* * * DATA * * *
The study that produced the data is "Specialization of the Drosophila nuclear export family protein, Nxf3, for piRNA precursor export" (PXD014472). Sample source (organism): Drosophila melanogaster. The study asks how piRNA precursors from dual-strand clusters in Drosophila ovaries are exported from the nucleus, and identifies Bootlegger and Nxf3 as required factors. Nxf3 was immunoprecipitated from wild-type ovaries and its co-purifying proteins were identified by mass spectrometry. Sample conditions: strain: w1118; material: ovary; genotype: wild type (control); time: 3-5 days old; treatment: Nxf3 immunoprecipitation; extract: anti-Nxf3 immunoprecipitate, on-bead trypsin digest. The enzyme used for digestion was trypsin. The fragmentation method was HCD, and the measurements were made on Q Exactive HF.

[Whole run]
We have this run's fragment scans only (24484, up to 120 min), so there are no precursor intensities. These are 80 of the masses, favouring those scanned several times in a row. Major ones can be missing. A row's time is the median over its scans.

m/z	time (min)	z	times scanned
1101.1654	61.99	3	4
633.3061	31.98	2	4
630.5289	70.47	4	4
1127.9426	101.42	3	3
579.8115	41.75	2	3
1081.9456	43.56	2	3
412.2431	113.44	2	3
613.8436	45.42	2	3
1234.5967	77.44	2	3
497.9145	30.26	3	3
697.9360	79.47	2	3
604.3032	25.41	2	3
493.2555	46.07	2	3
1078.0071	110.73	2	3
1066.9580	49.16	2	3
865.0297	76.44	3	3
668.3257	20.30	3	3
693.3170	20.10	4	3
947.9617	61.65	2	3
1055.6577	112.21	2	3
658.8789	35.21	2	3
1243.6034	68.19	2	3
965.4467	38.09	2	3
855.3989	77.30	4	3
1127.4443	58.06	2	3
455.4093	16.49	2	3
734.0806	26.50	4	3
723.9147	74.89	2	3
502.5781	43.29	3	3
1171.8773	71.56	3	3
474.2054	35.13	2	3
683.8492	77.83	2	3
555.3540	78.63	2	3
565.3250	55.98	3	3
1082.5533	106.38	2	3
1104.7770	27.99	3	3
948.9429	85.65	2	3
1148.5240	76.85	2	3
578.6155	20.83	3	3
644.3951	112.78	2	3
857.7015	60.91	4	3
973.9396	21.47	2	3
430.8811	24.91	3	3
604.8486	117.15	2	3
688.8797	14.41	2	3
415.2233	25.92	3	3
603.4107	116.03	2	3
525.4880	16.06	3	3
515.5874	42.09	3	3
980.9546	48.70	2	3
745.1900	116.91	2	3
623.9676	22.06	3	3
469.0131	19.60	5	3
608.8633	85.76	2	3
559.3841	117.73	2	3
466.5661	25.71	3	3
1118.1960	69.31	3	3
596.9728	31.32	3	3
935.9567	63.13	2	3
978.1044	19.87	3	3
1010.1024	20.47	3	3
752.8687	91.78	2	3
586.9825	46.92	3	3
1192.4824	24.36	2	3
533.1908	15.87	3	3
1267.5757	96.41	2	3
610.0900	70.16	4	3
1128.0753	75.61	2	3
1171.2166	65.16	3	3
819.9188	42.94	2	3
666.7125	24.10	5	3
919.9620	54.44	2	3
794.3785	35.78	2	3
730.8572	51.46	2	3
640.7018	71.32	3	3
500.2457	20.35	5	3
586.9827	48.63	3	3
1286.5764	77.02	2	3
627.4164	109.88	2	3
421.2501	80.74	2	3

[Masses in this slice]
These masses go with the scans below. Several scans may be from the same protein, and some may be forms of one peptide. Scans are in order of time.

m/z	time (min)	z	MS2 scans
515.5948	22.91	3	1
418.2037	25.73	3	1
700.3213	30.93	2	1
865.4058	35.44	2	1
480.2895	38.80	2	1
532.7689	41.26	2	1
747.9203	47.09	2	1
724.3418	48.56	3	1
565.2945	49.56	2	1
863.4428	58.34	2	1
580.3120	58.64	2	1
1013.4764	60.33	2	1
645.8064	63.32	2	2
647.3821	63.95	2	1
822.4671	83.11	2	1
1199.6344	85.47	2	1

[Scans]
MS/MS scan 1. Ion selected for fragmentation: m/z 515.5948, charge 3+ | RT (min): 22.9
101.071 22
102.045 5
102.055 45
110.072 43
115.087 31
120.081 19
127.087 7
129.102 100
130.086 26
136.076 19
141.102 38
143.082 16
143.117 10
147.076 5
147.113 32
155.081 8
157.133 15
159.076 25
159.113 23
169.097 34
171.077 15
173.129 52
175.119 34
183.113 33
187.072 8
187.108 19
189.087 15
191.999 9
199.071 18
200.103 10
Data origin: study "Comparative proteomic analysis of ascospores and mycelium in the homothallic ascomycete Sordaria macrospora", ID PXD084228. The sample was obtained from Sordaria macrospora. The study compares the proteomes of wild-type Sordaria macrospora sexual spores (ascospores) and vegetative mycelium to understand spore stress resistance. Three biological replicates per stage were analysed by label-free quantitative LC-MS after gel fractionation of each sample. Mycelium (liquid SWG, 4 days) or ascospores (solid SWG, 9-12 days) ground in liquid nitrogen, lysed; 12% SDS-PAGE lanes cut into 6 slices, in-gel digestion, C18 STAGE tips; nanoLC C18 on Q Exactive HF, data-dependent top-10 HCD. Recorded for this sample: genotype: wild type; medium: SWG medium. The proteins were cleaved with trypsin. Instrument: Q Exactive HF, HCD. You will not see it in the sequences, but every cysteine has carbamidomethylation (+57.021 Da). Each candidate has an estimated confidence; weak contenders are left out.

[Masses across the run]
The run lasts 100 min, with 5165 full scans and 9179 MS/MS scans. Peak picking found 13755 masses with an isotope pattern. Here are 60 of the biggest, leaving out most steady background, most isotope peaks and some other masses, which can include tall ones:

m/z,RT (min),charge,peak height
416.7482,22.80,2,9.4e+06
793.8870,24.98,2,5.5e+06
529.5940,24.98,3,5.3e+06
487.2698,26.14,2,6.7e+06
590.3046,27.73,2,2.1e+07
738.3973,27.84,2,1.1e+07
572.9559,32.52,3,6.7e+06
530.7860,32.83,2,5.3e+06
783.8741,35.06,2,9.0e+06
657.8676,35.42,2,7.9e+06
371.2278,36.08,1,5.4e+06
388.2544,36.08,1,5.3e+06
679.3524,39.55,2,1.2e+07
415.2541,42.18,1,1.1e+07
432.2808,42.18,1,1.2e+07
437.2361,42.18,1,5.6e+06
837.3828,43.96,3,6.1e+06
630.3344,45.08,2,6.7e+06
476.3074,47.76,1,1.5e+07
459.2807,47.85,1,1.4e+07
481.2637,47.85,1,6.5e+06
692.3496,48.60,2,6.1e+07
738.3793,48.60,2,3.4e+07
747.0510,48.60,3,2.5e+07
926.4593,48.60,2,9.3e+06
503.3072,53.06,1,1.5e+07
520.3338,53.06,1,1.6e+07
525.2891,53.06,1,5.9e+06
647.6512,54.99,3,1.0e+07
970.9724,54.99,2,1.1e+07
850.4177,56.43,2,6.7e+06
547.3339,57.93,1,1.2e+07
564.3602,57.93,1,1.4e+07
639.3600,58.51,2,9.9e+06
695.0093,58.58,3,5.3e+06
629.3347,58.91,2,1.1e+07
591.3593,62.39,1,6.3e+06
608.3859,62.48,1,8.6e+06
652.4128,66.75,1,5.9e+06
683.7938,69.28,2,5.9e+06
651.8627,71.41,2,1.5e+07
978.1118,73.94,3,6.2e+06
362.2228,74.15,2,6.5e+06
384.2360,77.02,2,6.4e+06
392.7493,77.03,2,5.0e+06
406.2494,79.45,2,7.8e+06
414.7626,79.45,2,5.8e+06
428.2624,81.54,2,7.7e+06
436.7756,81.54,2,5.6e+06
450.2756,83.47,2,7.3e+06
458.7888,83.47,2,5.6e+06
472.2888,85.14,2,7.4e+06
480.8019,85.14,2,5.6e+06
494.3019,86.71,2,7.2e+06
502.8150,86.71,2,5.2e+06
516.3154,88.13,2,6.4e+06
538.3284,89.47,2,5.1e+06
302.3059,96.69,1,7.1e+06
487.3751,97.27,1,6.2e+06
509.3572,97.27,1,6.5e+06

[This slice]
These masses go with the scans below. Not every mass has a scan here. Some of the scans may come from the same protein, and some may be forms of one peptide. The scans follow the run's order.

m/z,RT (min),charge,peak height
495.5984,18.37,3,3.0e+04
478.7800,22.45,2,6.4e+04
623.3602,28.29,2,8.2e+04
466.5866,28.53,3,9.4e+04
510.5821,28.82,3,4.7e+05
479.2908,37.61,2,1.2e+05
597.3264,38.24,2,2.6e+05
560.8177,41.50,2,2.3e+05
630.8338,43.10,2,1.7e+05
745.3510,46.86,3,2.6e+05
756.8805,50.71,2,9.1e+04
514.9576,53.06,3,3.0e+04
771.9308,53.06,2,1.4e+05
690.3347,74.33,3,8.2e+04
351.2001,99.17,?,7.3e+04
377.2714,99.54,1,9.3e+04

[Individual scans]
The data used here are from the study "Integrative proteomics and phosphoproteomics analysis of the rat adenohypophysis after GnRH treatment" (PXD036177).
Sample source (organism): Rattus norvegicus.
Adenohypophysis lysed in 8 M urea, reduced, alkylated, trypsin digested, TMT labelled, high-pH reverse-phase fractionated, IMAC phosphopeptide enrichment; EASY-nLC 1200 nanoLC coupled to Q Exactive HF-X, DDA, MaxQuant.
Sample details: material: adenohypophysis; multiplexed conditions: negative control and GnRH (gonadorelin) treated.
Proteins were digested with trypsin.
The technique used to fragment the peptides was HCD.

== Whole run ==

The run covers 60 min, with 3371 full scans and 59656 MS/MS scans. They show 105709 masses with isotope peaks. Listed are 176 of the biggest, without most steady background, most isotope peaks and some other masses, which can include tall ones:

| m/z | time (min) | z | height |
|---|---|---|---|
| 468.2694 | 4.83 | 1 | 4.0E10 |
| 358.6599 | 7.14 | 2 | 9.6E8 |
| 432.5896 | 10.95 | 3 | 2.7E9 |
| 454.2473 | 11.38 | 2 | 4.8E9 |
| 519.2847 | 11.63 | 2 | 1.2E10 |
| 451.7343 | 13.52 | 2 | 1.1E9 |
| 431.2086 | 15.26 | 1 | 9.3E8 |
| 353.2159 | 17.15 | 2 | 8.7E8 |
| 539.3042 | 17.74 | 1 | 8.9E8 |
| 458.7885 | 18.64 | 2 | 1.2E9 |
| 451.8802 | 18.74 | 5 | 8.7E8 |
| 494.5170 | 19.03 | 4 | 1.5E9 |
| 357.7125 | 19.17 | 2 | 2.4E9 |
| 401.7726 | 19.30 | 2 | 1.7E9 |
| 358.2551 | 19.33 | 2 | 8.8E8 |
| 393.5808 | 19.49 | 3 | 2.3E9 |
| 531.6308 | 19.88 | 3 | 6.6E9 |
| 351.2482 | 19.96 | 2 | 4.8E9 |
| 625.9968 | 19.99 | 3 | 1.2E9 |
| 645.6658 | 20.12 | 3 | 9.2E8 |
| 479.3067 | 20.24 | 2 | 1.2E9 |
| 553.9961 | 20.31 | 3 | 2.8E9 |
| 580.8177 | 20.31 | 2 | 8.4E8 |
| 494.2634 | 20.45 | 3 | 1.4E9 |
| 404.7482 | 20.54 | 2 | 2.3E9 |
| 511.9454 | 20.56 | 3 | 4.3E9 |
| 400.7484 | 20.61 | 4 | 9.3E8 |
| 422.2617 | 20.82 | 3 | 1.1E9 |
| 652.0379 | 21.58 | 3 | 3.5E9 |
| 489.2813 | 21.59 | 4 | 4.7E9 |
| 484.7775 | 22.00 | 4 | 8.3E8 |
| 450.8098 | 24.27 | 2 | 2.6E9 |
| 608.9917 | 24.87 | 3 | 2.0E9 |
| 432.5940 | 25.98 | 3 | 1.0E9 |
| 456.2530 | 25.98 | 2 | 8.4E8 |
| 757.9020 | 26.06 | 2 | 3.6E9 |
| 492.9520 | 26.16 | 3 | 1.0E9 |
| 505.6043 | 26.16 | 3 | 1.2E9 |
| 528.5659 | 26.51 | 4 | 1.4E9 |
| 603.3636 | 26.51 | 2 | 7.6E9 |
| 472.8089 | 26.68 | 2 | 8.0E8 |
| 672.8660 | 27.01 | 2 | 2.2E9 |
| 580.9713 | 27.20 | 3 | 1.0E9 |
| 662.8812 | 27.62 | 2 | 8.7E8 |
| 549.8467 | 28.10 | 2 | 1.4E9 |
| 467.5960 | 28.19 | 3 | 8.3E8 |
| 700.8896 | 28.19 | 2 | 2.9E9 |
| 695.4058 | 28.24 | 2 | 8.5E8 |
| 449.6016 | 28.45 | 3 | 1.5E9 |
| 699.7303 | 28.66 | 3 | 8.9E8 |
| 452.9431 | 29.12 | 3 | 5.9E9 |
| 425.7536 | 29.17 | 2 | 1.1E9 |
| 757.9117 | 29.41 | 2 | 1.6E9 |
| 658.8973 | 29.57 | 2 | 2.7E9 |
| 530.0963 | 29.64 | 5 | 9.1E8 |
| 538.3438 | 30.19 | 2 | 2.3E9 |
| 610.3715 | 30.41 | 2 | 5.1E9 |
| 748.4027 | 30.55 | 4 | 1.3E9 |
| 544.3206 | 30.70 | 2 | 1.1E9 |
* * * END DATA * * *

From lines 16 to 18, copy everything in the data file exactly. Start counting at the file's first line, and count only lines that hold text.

604.3032	25.41	2	3
493.2555	46.07	2	3
1078.0071	110.73	2	3